Flint tools discovered over 50 years ago in the Tunel Wielki Cave (Maopolskie region) are not tens of thousands of years old, but around half a million years old, according to the latest analyses.
According to a recent study by Dr. Magorzata Kot of the Faculty of Archaeology at the University of Warsaw, the tools are among the oldest creations ever made in Poland. It was previously believed that they date from about 40,000 years ago.
Dr. Magorzata Kot of the University of Warsaw’s Faculty of Archaeology is leading a large project to analyze artifacts and bones discovered by archaeologists several decades ago during excavations in caves in the Krakow-Czestochowa Upland. The Tunel Wielki Cave near Ojców is one of these.
Most of the finds went into cardboard boxes immediately after the excavations and then into storage. In recent years, researchers have proceeded to analyze them in detail.
Dating the tools resulted from an initial observation by Dr. Claudio Berto, who identified that small animal remains in the cave were much older than 40,000 years ago and may be up to half a million years old.
The small bones included the remains of extinct rodent relatives, Mosbachean wolves, lycaons, a cave bear ancestor, and a felid cave lion species. Each of the species, which are no longer found in Poland as we know it, once lived there between 450 and 550 thousand years ago.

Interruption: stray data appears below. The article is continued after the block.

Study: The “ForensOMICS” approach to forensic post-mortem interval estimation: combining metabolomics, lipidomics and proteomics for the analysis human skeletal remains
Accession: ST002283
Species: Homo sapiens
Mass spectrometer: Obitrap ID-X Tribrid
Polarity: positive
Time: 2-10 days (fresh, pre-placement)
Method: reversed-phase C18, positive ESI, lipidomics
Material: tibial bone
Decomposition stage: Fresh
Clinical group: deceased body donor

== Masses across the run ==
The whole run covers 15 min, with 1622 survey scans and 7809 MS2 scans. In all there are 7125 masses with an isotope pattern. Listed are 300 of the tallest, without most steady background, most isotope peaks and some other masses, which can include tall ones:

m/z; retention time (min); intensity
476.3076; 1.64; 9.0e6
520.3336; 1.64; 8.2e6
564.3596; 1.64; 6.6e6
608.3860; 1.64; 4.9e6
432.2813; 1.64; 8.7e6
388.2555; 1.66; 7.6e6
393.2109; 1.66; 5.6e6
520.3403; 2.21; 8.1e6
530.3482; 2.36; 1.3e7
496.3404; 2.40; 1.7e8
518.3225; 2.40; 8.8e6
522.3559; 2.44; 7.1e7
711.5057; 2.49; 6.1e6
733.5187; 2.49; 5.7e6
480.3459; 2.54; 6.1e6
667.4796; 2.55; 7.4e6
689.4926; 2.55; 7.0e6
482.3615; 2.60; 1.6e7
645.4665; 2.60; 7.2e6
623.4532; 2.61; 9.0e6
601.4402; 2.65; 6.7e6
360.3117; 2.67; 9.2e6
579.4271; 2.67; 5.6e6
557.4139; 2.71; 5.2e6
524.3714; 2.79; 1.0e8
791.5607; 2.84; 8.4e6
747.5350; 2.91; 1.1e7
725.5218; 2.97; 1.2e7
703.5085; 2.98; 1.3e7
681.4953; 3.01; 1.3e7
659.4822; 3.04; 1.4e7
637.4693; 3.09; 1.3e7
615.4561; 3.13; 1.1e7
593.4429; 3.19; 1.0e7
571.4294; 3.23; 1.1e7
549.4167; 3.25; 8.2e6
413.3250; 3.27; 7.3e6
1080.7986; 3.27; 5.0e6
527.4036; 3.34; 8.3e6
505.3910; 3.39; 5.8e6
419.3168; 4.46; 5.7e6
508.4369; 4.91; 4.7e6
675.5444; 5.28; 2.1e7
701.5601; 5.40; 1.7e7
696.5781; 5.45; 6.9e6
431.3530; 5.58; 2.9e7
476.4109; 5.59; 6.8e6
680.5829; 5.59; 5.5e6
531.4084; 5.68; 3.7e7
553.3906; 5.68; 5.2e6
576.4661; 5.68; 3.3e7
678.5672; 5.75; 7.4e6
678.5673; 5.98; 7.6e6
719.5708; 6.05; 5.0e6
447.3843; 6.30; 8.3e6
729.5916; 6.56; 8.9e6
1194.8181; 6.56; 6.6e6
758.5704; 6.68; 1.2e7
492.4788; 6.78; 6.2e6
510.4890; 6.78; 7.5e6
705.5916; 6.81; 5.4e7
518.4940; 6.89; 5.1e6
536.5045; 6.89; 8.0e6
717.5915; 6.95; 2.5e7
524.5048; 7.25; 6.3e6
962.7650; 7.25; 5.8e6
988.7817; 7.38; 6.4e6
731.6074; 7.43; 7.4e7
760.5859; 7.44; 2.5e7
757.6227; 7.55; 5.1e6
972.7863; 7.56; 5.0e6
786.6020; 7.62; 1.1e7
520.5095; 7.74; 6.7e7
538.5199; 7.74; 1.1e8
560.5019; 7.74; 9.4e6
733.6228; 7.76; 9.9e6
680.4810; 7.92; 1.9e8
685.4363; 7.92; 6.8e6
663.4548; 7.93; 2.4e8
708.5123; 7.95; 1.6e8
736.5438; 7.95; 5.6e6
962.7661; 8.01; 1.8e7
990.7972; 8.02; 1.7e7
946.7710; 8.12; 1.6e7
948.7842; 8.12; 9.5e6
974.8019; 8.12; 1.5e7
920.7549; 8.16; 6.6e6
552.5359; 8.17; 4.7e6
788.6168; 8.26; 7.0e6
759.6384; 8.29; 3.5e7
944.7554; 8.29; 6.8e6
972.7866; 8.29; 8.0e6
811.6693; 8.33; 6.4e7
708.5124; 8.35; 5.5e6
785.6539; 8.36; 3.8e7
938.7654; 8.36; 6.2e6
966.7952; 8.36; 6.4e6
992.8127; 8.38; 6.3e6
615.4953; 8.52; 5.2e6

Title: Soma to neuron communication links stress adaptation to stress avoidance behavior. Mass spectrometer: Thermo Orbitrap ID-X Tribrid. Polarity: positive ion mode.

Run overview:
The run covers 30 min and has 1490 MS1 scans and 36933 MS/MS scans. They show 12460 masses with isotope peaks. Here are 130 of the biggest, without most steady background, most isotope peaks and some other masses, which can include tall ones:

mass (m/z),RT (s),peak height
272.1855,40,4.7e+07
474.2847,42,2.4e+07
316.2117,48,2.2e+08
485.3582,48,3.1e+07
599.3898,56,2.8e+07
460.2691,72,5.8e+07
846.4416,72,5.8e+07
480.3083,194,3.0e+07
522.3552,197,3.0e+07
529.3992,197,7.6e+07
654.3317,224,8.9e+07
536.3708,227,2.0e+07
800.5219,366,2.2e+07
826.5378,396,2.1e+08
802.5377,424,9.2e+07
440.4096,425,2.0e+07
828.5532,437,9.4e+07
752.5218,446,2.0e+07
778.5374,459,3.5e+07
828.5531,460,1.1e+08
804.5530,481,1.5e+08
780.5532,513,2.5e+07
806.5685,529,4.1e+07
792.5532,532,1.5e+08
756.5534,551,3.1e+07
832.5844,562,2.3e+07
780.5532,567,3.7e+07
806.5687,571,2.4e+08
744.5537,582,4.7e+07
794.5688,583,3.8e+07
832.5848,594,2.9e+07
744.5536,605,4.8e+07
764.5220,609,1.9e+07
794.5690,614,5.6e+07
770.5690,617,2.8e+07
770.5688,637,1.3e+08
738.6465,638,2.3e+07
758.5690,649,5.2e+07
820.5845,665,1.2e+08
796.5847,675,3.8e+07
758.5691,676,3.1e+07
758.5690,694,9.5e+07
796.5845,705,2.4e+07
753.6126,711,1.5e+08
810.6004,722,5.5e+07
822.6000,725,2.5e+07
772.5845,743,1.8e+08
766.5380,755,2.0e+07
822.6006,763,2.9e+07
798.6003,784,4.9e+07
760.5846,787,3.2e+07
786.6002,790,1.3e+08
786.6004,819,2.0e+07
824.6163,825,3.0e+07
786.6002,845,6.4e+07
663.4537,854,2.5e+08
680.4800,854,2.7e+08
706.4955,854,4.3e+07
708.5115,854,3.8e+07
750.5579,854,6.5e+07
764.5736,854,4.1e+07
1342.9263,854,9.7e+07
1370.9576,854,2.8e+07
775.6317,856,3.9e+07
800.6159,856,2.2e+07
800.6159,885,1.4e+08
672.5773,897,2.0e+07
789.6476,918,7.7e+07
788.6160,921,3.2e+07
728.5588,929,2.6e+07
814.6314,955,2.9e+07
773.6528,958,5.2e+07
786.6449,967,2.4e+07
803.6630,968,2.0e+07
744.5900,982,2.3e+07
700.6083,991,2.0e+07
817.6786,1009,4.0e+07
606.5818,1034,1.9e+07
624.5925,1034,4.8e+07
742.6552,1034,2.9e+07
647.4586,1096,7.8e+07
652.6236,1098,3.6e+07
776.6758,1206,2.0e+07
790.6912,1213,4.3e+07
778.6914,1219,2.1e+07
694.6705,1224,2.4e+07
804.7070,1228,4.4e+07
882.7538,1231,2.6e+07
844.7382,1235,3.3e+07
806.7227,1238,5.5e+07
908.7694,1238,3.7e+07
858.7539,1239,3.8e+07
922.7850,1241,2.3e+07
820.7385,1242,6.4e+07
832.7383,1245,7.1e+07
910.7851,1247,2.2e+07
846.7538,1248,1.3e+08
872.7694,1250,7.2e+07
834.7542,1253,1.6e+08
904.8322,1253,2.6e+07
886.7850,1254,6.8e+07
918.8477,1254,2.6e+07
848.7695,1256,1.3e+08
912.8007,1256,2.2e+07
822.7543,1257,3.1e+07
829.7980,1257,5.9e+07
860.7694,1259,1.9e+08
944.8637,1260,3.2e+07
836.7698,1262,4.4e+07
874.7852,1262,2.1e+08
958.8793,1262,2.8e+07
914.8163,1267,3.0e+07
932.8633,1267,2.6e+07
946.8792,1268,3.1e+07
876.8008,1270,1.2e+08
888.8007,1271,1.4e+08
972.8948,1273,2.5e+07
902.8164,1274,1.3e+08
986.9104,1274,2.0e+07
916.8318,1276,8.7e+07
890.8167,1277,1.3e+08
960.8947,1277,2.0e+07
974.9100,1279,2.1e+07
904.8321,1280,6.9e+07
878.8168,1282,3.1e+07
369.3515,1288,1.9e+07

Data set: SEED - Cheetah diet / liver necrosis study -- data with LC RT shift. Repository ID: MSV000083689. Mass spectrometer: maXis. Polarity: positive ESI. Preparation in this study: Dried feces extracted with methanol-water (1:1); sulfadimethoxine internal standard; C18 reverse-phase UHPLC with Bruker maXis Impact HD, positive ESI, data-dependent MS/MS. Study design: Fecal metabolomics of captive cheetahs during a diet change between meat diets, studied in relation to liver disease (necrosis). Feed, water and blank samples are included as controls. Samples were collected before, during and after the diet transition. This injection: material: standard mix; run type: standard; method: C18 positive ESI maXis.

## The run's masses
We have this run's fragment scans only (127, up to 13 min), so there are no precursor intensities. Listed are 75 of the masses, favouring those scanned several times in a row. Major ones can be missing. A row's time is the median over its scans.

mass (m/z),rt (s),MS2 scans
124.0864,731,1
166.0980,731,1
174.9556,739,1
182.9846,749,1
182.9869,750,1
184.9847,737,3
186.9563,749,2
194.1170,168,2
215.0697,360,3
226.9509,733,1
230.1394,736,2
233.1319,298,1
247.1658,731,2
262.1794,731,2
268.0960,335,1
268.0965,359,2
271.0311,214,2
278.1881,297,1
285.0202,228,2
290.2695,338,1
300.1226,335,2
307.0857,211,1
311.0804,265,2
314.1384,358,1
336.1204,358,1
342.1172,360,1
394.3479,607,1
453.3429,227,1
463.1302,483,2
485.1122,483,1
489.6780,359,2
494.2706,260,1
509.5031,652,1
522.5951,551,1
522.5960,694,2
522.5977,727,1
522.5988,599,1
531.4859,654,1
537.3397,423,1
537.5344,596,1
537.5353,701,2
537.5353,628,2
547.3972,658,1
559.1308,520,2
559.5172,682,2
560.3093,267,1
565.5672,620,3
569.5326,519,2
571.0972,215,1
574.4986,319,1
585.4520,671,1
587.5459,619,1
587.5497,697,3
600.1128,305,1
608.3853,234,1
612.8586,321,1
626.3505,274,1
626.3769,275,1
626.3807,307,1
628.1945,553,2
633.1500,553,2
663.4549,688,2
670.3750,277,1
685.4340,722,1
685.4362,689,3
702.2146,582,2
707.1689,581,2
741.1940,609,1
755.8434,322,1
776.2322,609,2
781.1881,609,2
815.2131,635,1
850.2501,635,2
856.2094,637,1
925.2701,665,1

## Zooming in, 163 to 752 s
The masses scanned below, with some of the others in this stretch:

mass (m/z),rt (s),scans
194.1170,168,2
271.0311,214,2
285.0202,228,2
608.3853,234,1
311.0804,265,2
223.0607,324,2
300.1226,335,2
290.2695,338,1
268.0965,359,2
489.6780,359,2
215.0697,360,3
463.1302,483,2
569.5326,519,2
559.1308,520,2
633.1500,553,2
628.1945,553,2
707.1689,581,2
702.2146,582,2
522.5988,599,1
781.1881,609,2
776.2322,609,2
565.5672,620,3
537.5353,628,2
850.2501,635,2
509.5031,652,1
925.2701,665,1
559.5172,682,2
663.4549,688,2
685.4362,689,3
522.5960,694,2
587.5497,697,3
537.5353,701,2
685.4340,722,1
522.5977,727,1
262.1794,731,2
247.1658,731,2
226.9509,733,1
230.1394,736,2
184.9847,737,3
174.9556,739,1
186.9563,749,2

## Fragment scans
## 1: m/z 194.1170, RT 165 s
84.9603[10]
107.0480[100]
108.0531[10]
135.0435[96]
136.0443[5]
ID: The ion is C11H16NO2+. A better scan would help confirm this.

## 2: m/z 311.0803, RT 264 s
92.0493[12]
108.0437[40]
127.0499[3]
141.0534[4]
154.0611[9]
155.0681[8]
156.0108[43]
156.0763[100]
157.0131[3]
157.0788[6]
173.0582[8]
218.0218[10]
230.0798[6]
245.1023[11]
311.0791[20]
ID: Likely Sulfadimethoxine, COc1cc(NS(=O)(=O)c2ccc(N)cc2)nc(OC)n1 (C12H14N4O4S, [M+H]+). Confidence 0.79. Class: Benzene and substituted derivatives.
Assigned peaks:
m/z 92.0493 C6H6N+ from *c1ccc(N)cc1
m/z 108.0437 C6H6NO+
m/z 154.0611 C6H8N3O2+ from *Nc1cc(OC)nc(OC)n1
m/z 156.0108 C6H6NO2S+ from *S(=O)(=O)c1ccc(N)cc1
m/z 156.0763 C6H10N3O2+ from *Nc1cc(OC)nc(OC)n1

The same layer also contained 40 flint artifacts, the majority of which were leftover scraps from the production of tools, but some were also finished goods, such as small flint knives.
“Since these artifacts come from the same layer as the bones, it means that their ages are very similar. The re-excavations carried out in the cave in 2018 also confirmed this conviction. These confirmed the layer layout described by the researchers half a century ago. In addition, we discovered further production waste and animal bones,” said Dr. Małgorzata Kot.
There are no signs of cutting or processing on the animal bones. This means they are not derived from animals hunted by humans. Scientists believe that people at the time hunted other, less dangerous species.
“So far, only two sites in the area of present-day Poland have been known where equally old flint artefacts have been discovered – in Trzebnica and Rusko in the Lower Silesian Voivodeship. There are no older remains of human presence in our area,” said Dr. Kot.
These discoveries are also extremely rare in other parts of Europe. Homo heidelbergensis created these tools. He was, however, not the ancestor of modern man, but of another of our relatives, the Neanderthal, who first appeared on Earth 250 000 years ago. It was tools made by this species of man that was found in the Małopolska cave.
In the future, researchers expect to discover Homo heidelbergensis bones in the Tunel Wielki cave. These would be the oldest human remains discovered on Polish soil. The oldest ones that are currently known date back at least 50,000 years and are from a Neanderthal.